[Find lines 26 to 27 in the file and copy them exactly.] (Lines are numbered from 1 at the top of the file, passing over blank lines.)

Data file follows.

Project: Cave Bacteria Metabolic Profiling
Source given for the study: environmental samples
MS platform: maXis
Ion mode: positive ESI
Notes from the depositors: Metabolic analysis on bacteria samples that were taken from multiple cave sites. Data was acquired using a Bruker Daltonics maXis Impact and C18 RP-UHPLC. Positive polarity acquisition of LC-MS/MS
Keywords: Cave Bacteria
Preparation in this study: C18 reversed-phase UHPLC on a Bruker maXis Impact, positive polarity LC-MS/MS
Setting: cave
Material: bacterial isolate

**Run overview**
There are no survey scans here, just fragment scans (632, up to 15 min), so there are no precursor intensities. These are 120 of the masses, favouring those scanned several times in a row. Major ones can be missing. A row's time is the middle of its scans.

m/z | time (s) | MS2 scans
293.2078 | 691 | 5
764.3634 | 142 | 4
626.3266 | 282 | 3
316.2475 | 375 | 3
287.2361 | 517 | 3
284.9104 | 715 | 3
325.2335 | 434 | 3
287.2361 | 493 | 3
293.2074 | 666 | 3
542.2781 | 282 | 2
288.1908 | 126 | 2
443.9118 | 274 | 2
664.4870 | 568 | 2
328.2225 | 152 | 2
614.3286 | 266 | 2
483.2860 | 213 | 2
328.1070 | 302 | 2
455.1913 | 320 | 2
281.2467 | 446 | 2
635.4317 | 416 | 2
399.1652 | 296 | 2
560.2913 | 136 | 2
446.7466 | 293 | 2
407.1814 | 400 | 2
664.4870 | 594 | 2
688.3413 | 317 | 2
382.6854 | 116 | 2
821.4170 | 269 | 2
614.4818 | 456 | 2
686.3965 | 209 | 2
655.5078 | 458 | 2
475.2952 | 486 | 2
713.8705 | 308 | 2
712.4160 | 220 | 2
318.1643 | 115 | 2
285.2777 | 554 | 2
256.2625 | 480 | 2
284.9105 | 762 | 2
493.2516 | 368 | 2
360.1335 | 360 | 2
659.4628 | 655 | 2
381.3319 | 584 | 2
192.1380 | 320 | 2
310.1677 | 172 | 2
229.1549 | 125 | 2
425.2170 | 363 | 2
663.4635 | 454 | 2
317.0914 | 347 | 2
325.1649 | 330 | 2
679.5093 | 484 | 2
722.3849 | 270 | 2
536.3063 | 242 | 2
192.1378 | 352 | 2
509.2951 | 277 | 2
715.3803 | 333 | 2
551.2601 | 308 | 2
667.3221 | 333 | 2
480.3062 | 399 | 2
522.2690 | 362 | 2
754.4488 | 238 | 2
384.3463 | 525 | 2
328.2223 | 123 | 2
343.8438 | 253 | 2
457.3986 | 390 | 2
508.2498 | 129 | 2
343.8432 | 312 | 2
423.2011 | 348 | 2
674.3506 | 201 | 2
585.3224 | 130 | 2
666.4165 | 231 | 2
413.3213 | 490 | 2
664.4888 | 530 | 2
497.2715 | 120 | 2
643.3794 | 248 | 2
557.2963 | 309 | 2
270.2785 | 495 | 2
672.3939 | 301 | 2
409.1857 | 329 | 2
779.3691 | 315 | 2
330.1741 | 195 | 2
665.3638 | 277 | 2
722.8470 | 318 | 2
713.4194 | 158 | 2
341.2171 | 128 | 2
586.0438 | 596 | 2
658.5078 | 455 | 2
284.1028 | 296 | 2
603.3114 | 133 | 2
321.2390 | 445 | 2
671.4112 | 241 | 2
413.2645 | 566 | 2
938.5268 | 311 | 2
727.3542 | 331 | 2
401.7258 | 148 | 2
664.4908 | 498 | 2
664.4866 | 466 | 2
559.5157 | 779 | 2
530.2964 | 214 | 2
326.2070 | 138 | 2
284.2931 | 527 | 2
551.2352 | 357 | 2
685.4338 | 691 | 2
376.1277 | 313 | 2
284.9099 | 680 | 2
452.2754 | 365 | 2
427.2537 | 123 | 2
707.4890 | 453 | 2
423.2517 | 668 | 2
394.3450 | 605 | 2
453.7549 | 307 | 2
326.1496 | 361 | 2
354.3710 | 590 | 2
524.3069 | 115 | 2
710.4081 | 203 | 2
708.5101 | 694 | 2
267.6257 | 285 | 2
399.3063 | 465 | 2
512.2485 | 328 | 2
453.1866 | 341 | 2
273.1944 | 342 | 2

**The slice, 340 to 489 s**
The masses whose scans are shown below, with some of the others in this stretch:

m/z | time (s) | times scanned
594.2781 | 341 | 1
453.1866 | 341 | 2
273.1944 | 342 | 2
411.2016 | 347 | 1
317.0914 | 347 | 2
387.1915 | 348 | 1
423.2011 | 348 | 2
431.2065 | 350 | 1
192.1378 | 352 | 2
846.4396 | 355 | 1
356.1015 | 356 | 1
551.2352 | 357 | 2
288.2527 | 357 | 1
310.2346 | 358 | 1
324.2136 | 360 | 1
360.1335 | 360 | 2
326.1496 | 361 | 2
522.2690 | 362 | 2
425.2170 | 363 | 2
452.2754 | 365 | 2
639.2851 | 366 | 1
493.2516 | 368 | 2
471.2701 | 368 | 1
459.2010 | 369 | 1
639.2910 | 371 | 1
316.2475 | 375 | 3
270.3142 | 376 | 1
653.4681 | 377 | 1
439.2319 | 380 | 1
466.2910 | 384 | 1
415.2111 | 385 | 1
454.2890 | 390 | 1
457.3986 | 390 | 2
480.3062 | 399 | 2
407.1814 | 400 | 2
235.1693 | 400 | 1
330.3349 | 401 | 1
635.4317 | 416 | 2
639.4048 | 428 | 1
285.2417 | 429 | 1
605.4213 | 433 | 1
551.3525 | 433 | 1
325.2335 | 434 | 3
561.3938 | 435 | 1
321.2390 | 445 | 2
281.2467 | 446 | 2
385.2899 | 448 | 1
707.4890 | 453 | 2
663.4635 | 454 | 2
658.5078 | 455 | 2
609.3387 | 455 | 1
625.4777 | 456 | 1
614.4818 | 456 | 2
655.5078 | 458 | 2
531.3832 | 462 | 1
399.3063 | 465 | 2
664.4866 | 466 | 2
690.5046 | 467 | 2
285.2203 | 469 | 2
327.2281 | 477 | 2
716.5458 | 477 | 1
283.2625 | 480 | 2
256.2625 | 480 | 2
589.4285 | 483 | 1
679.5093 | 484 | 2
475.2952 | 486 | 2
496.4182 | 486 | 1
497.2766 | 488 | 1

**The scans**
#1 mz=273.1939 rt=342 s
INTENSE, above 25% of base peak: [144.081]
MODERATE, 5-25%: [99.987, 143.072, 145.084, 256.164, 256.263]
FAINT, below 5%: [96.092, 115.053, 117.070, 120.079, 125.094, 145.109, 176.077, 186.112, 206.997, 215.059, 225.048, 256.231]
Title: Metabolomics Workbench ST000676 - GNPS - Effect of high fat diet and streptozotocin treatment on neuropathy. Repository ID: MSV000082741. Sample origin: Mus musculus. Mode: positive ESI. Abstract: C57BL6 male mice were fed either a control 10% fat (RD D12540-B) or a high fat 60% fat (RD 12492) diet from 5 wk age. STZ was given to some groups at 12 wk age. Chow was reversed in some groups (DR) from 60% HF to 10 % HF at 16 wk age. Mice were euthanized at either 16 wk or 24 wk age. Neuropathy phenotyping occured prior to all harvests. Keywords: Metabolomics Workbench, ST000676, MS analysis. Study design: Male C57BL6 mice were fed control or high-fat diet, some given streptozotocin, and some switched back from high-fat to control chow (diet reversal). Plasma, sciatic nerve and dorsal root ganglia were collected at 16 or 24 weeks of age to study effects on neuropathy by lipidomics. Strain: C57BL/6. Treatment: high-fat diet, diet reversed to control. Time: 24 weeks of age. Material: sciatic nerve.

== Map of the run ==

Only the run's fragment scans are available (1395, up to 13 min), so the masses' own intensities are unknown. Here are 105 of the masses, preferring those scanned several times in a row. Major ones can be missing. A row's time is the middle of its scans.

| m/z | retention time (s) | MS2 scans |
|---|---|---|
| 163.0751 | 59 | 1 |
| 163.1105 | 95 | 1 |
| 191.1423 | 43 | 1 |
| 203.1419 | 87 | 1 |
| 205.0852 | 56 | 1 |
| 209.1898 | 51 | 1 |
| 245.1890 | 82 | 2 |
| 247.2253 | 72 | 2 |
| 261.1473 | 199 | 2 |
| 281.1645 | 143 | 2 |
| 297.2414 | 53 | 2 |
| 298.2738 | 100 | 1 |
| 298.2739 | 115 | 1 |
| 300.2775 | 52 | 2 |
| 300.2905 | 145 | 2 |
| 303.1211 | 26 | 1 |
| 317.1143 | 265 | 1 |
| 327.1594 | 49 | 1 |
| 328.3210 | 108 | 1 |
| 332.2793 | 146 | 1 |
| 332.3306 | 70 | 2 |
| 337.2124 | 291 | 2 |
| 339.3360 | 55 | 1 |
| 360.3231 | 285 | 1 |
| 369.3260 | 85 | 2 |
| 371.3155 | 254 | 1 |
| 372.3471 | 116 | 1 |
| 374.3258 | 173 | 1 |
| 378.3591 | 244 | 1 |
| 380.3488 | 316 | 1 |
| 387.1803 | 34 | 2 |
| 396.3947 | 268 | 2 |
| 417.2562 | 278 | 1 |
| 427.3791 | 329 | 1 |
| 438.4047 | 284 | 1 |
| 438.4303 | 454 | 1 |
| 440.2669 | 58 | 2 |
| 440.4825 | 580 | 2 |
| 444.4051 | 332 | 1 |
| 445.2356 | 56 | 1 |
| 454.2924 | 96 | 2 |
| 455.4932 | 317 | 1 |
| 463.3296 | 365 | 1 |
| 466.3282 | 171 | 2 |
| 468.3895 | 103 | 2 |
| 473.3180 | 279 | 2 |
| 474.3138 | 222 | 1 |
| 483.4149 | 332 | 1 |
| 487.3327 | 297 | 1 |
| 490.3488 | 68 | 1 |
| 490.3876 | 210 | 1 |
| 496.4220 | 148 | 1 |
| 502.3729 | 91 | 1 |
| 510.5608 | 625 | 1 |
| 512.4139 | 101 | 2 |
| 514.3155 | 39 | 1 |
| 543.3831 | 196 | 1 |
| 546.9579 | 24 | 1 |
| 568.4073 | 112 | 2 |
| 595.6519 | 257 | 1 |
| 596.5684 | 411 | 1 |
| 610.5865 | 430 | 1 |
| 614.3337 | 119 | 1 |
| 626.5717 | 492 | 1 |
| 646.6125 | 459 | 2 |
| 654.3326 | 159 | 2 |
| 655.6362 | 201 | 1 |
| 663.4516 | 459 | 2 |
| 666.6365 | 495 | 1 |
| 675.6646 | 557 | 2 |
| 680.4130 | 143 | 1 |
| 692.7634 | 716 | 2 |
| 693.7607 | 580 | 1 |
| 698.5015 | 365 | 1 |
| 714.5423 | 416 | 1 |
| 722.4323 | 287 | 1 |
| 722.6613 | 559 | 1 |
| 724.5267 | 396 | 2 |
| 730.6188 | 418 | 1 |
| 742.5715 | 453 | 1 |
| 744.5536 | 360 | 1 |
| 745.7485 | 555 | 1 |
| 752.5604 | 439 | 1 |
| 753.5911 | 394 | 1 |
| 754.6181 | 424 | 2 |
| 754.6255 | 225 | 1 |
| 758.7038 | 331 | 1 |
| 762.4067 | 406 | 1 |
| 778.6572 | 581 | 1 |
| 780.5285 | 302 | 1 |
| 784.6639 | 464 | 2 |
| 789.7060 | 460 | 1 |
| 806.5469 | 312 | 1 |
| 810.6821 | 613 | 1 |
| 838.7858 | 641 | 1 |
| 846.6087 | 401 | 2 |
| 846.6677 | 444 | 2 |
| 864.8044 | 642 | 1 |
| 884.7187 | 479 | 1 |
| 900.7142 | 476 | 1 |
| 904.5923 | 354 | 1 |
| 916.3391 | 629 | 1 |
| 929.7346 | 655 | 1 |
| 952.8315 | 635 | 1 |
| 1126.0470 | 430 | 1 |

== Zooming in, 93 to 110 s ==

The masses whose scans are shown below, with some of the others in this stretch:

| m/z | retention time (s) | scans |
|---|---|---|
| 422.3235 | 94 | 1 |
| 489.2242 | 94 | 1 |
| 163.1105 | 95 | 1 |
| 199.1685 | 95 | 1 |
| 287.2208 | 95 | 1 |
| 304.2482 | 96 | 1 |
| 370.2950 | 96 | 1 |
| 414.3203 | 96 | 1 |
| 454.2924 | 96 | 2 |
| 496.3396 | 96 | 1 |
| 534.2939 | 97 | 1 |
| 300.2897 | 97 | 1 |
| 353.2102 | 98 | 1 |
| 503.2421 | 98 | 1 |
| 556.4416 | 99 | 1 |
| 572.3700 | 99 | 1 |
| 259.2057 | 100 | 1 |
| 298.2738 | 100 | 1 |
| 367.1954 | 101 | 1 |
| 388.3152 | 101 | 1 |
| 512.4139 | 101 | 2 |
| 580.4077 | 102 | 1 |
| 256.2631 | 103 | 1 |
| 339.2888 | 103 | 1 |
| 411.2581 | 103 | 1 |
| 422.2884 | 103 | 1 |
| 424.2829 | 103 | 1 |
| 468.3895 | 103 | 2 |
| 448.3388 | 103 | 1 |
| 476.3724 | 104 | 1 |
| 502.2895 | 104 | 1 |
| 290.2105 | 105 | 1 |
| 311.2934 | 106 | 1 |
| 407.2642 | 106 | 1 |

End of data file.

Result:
328.2225 | 152 | 2
614.3286 | 266 | 2